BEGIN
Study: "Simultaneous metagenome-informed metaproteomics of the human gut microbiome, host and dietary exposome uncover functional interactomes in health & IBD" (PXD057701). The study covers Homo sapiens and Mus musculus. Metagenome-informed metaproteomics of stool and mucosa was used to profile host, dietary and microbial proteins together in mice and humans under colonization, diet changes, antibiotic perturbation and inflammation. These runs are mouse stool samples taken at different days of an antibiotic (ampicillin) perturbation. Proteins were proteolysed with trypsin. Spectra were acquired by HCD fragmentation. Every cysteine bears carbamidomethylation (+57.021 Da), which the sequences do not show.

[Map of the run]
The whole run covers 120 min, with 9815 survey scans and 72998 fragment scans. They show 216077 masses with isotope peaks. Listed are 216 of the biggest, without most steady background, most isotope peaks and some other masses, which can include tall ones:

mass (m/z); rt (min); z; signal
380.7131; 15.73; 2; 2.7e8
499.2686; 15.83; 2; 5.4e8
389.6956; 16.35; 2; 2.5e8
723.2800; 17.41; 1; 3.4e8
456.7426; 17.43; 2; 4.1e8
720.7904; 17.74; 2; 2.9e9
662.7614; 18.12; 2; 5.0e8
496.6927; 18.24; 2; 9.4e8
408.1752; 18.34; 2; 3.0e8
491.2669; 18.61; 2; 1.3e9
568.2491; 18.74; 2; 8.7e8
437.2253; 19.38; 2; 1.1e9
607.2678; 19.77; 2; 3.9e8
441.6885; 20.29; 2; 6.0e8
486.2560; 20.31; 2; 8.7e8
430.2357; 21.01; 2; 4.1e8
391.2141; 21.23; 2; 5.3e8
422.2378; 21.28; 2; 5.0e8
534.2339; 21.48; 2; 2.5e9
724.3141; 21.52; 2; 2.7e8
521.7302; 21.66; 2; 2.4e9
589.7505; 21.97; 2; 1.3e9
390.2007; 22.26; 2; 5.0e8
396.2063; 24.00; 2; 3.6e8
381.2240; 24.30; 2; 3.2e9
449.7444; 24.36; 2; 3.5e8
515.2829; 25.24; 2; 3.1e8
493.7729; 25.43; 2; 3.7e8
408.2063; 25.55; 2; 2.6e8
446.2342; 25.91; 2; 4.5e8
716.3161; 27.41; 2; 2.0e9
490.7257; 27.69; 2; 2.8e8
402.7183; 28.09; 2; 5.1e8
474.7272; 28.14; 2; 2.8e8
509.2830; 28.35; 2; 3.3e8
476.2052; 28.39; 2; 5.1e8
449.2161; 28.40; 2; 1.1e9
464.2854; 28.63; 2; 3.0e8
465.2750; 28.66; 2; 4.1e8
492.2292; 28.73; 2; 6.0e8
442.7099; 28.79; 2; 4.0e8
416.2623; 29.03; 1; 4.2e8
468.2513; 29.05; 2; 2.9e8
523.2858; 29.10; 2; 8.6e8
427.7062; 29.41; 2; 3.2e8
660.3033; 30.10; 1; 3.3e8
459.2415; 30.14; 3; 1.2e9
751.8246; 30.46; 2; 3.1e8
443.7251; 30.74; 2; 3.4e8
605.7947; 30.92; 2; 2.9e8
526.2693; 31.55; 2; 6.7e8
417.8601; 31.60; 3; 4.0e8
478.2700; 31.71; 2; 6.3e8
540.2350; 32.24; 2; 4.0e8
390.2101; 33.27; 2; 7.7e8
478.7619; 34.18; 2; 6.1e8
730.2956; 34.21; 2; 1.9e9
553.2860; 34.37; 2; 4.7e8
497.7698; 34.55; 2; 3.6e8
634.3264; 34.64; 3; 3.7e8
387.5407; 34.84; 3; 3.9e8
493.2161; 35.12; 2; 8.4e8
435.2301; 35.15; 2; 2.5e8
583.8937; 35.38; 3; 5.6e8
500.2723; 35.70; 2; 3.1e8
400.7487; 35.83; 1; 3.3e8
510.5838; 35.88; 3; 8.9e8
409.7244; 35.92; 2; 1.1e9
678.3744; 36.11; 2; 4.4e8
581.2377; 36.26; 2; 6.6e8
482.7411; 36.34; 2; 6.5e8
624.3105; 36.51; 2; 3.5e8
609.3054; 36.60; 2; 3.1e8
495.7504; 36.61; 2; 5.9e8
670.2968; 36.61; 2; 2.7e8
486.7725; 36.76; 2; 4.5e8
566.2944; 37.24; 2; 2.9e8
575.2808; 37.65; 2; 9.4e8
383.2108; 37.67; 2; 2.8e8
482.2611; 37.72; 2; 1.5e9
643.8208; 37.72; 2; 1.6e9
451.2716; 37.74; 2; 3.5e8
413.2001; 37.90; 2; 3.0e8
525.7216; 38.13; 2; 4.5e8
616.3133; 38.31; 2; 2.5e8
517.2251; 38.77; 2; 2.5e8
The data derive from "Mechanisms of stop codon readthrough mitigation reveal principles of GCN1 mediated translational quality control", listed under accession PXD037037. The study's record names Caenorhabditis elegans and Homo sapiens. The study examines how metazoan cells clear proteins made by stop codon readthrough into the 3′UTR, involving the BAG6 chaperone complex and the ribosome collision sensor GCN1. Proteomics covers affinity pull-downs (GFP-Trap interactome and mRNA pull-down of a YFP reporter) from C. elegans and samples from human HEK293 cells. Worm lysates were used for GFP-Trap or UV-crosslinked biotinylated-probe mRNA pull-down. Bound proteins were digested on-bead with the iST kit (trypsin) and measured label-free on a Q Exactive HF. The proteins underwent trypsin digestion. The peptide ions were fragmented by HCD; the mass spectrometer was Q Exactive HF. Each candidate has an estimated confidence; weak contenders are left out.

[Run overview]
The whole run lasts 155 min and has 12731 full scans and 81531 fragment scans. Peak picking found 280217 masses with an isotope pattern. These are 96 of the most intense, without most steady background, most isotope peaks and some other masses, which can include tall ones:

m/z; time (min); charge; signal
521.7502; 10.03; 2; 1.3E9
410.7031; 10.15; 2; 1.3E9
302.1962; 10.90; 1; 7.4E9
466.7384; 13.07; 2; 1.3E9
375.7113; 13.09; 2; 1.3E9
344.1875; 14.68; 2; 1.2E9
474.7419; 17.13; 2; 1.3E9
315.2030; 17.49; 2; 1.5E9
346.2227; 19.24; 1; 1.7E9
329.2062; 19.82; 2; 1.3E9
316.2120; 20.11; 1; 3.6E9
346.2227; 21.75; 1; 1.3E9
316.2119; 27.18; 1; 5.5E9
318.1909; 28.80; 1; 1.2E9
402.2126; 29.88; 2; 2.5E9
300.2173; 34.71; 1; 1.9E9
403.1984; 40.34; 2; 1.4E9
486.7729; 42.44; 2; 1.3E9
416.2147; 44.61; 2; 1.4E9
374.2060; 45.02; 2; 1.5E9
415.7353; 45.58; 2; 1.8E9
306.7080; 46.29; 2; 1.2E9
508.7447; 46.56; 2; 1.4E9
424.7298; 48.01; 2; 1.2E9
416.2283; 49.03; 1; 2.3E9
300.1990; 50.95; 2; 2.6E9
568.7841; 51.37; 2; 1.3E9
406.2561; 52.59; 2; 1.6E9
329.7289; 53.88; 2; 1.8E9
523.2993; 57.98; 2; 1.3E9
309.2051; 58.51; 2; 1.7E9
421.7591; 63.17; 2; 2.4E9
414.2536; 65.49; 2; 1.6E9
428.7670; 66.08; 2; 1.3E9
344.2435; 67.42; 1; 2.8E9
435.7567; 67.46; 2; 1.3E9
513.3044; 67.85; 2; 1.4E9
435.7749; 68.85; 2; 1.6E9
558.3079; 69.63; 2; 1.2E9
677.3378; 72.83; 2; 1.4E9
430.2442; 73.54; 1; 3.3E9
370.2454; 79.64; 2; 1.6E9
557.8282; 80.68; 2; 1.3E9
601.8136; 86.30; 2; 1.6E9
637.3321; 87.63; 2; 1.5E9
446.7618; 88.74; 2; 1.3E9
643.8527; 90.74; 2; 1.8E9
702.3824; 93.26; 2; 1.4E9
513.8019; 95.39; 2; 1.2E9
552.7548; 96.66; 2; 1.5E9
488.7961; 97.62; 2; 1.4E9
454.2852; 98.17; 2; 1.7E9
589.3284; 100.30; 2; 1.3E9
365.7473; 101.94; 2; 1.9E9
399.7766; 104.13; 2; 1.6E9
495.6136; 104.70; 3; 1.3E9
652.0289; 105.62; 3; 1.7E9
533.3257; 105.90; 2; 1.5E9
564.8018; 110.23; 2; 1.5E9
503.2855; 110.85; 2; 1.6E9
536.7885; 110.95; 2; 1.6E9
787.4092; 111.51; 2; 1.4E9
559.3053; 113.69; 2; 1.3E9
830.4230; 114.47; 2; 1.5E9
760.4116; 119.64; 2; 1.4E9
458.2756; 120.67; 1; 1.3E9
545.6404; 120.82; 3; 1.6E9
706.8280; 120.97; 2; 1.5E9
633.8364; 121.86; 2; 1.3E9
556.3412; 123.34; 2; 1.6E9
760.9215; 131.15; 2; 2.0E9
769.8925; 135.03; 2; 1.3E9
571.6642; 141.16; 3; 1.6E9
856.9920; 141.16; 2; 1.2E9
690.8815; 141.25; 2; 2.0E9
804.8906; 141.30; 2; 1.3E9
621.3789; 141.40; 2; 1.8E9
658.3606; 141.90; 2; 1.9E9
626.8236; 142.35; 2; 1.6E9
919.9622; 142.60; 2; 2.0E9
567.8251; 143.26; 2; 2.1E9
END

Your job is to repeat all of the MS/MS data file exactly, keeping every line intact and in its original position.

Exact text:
Study: "Simultaneous metagenome-informed metaproteomics of the human gut microbiome, host and dietary exposome uncover functional interactomes in health & IBD" (PXD057701). The study covers Homo sapiens and Mus musculus. Metagenome-informed metaproteomics of stool and mucosa was used to profile host, dietary and microbial proteins together in mice and humans under colonization, diet changes, antibiotic perturbation and inflammation. These runs are mouse stool samples taken at different days of an antibiotic (ampicillin) perturbation. Proteins were proteolysed with trypsin. Spectra were acquired by HCD fragmentation. Every cysteine bears carbamidomethylation (+57.021 Da), which the sequences do not show.

[Map of the run]
The whole run covers 120 min, with 9815 survey scans and 72998 fragment scans. They show 216077 masses with isotope peaks. Listed are 216 of the biggest, without most steady background, most isotope peaks and some other masses, which can include tall ones:

mass (m/z); rt (min); z; signal
380.7131; 15.73; 2; 2.7e8
499.2686; 15.83; 2; 5.4e8
389.6956; 16.35; 2; 2.5e8
723.2800; 17.41; 1; 3.4e8
456.7426; 17.43; 2; 4.1e8
720.7904; 17.74; 2; 2.9e9
662.7614; 18.12; 2; 5.0e8
496.6927; 18.24; 2; 9.4e8
408.1752; 18.34; 2; 3.0e8
491.2669; 18.61; 2; 1.3e9
568.2491; 18.74; 2; 8.7e8
437.2253; 19.38; 2; 1.1e9
607.2678; 19.77; 2; 3.9e8
441.6885; 20.29; 2; 6.0e8
486.2560; 20.31; 2; 8.7e8
430.2357; 21.01; 2; 4.1e8
391.2141; 21.23; 2; 5.3e8
422.2378; 21.28; 2; 5.0e8
534.2339; 21.48; 2; 2.5e9
724.3141; 21.52; 2; 2.7e8
521.7302; 21.66; 2; 2.4e9
589.7505; 21.97; 2; 1.3e9
390.2007; 22.26; 2; 5.0e8
396.2063; 24.00; 2; 3.6e8
381.2240; 24.30; 2; 3.2e9
449.7444; 24.36; 2; 3.5e8
515.2829; 25.24; 2; 3.1e8
493.7729; 25.43; 2; 3.7e8
408.2063; 25.55; 2; 2.6e8
446.2342; 25.91; 2; 4.5e8
716.3161; 27.41; 2; 2.0e9
490.7257; 27.69; 2; 2.8e8
402.7183; 28.09; 2; 5.1e8
474.7272; 28.14; 2; 2.8e8
509.2830; 28.35; 2; 3.3e8
476.2052; 28.39; 2; 5.1e8
449.2161; 28.40; 2; 1.1e9
464.2854; 28.63; 2; 3.0e8
465.2750; 28.66; 2; 4.1e8
492.2292; 28.73; 2; 6.0e8
442.7099; 28.79; 2; 4.0e8
416.2623; 29.03; 1; 4.2e8
468.2513; 29.05; 2; 2.9e8
523.2858; 29.10; 2; 8.6e8
427.7062; 29.41; 2; 3.2e8
660.3033; 30.10; 1; 3.3e8
459.2415; 30.14; 3; 1.2e9
751.8246; 30.46; 2; 3.1e8
443.7251; 30.74; 2; 3.4e8
605.7947; 30.92; 2; 2.9e8
526.2693; 31.55; 2; 6.7e8
417.8601; 31.60; 3; 4.0e8
478.2700; 31.71; 2; 6.3e8
540.2350; 32.24; 2; 4.0e8
390.2101; 33.27; 2; 7.7e8
478.7619; 34.18; 2; 6.1e8
730.2956; 34.21; 2; 1.9e9
553.2860; 34.37; 2; 4.7e8
497.7698; 34.55; 2; 3.6e8
634.3264; 34.64; 3; 3.7e8
387.5407; 34.84; 3; 3.9e8
493.2161; 35.12; 2; 8.4e8
435.2301; 35.15; 2; 2.5e8
583.8937; 35.38; 3; 5.6e8
500.2723; 35.70; 2; 3.1e8
400.7487; 35.83; 1; 3.3e8
510.5838; 35.88; 3; 8.9e8
409.7244; 35.92; 2; 1.1e9
678.3744; 36.11; 2; 4.4e8
581.2377; 36.26; 2; 6.6e8
482.7411; 36.34; 2; 6.5e8
624.3105; 36.51; 2; 3.5e8
609.3054; 36.60; 2; 3.1e8
495.7504; 36.61; 2; 5.9e8
670.2968; 36.61; 2; 2.7e8
486.7725; 36.76; 2; 4.5e8
566.2944; 37.24; 2; 2.9e8
575.2808; 37.65; 2; 9.4e8
383.2108; 37.67; 2; 2.8e8
482.2611; 37.72; 2; 1.5e9
643.8208; 37.72; 2; 1.6e9
451.2716; 37.74; 2; 3.5e8
413.2001; 37.90; 2; 3.0e8
525.7216; 38.13; 2; 4.5e8
616.3133; 38.31; 2; 2.5e8
517.2251; 38.77; 2; 2.5e8
The data derive from "Mechanisms of stop codon readthrough mitigation reveal principles of GCN1 mediated translational quality control", listed under accession PXD037037. The study's record names Caenorhabditis elegans and Homo sapiens. The study examines how metazoan cells clear proteins made by stop codon readthrough into the 3′UTR, involving the BAG6 chaperone complex and the ribosome collision sensor GCN1. Proteomics covers affinity pull-downs (GFP-Trap interactome and mRNA pull-down of a YFP reporter) from C. elegans and samples from human HEK293 cells. Worm lysates were used for GFP-Trap or UV-crosslinked biotinylated-probe mRNA pull-down. Bound proteins were digested on-bead with the iST kit (trypsin) and measured label-free on a Q Exactive HF. The proteins underwent trypsin digestion. The peptide ions were fragmented by HCD; the mass spectrometer was Q Exactive HF. Each candidate has an estimated confidence; weak contenders are left out.

[Run overview]
The whole run lasts 155 min and has 12731 full scans and 81531 fragment scans. Peak picking found 280217 masses with an isotope pattern. These are 96 of the most intense, without most steady background, most isotope peaks and some other masses, which can include tall ones:

m/z; time (min); charge; signal
521.7502; 10.03; 2; 1.3E9
410.7031; 10.15; 2; 1.3E9
302.1962; 10.90; 1; 7.4E9
466.7384; 13.07; 2; 1.3E9
375.7113; 13.09; 2; 1.3E9
344.1875; 14.68; 2; 1.2E9
474.7419; 17.13; 2; 1.3E9
315.2030; 17.49; 2; 1.5E9
346.2227; 19.24; 1; 1.7E9
329.2062; 19.82; 2; 1.3E9
316.2120; 20.11; 1; 3.6E9
346.2227; 21.75; 1; 1.3E9
316.2119; 27.18; 1; 5.5E9
318.1909; 28.80; 1; 1.2E9
402.2126; 29.88; 2; 2.5E9
300.2173; 34.71; 1; 1.9E9
403.1984; 40.34; 2; 1.4E9
486.7729; 42.44; 2; 1.3E9
416.2147; 44.61; 2; 1.4E9
374.2060; 45.02; 2; 1.5E9
415.7353; 45.58; 2; 1.8E9
306.7080; 46.29; 2; 1.2E9
508.7447; 46.56; 2; 1.4E9
424.7298; 48.01; 2; 1.2E9
416.2283; 49.03; 1; 2.3E9
300.1990; 50.95; 2; 2.6E9
568.7841; 51.37; 2; 1.3E9
406.2561; 52.59; 2; 1.6E9
329.7289; 53.88; 2; 1.8E9
523.2993; 57.98; 2; 1.3E9
309.2051; 58.51; 2; 1.7E9
421.7591; 63.17; 2; 2.4E9
414.2536; 65.49; 2; 1.6E9
428.7670; 66.08; 2; 1.3E9
344.2435; 67.42; 1; 2.8E9
435.7567; 67.46; 2; 1.3E9
513.3044; 67.85; 2; 1.4E9
435.7749; 68.85; 2; 1.6E9
558.3079; 69.63; 2; 1.2E9
677.3378; 72.83; 2; 1.4E9
430.2442; 73.54; 1; 3.3E9
370.2454; 79.64; 2; 1.6E9
557.8282; 80.68; 2; 1.3E9
601.8136; 86.30; 2; 1.6E9
637.3321; 87.63; 2; 1.5E9
446.7618; 88.74; 2; 1.3E9
643.8527; 90.74; 2; 1.8E9
702.3824; 93.26; 2; 1.4E9
513.8019; 95.39; 2; 1.2E9
552.7548; 96.66; 2; 1.5E9
488.7961; 97.62; 2; 1.4E9
454.2852; 98.17; 2; 1.7E9
589.3284; 100.30; 2; 1.3E9
365.7473; 101.94; 2; 1.9E9
399.7766; 104.13; 2; 1.6E9
495.6136; 104.70; 3; 1.3E9
652.0289; 105.62; 3; 1.7E9
533.3257; 105.90; 2; 1.5E9
564.8018; 110.23; 2; 1.5E9
503.2855; 110.85; 2; 1.6E9
536.7885; 110.95; 2; 1.6E9
787.4092; 111.51; 2; 1.4E9
559.3053; 113.69; 2; 1.3E9
830.4230; 114.47; 2; 1.5E9
760.4116; 119.64; 2; 1.4E9
458.2756; 120.67; 1; 1.3E9
545.6404; 120.82; 3; 1.6E9
706.8280; 120.97; 2; 1.5E9
633.8364; 121.86; 2; 1.3E9
556.3412; 123.34; 2; 1.6E9
760.9215; 131.15; 2; 2.0E9
769.8925; 135.03; 2; 1.3E9
571.6642; 141.16; 3; 1.6E9
856.9920; 141.16; 2; 1.2E9
690.8815; 141.25; 2; 2.0E9
804.8906; 141.30; 2; 1.3E9
621.3789; 141.40; 2; 1.8E9
658.3606; 141.90; 2; 1.9E9
626.8236; 142.35; 2; 1.6E9
919.9622; 142.60; 2; 2.0E9
567.8251; 143.26; 2; 2.1E9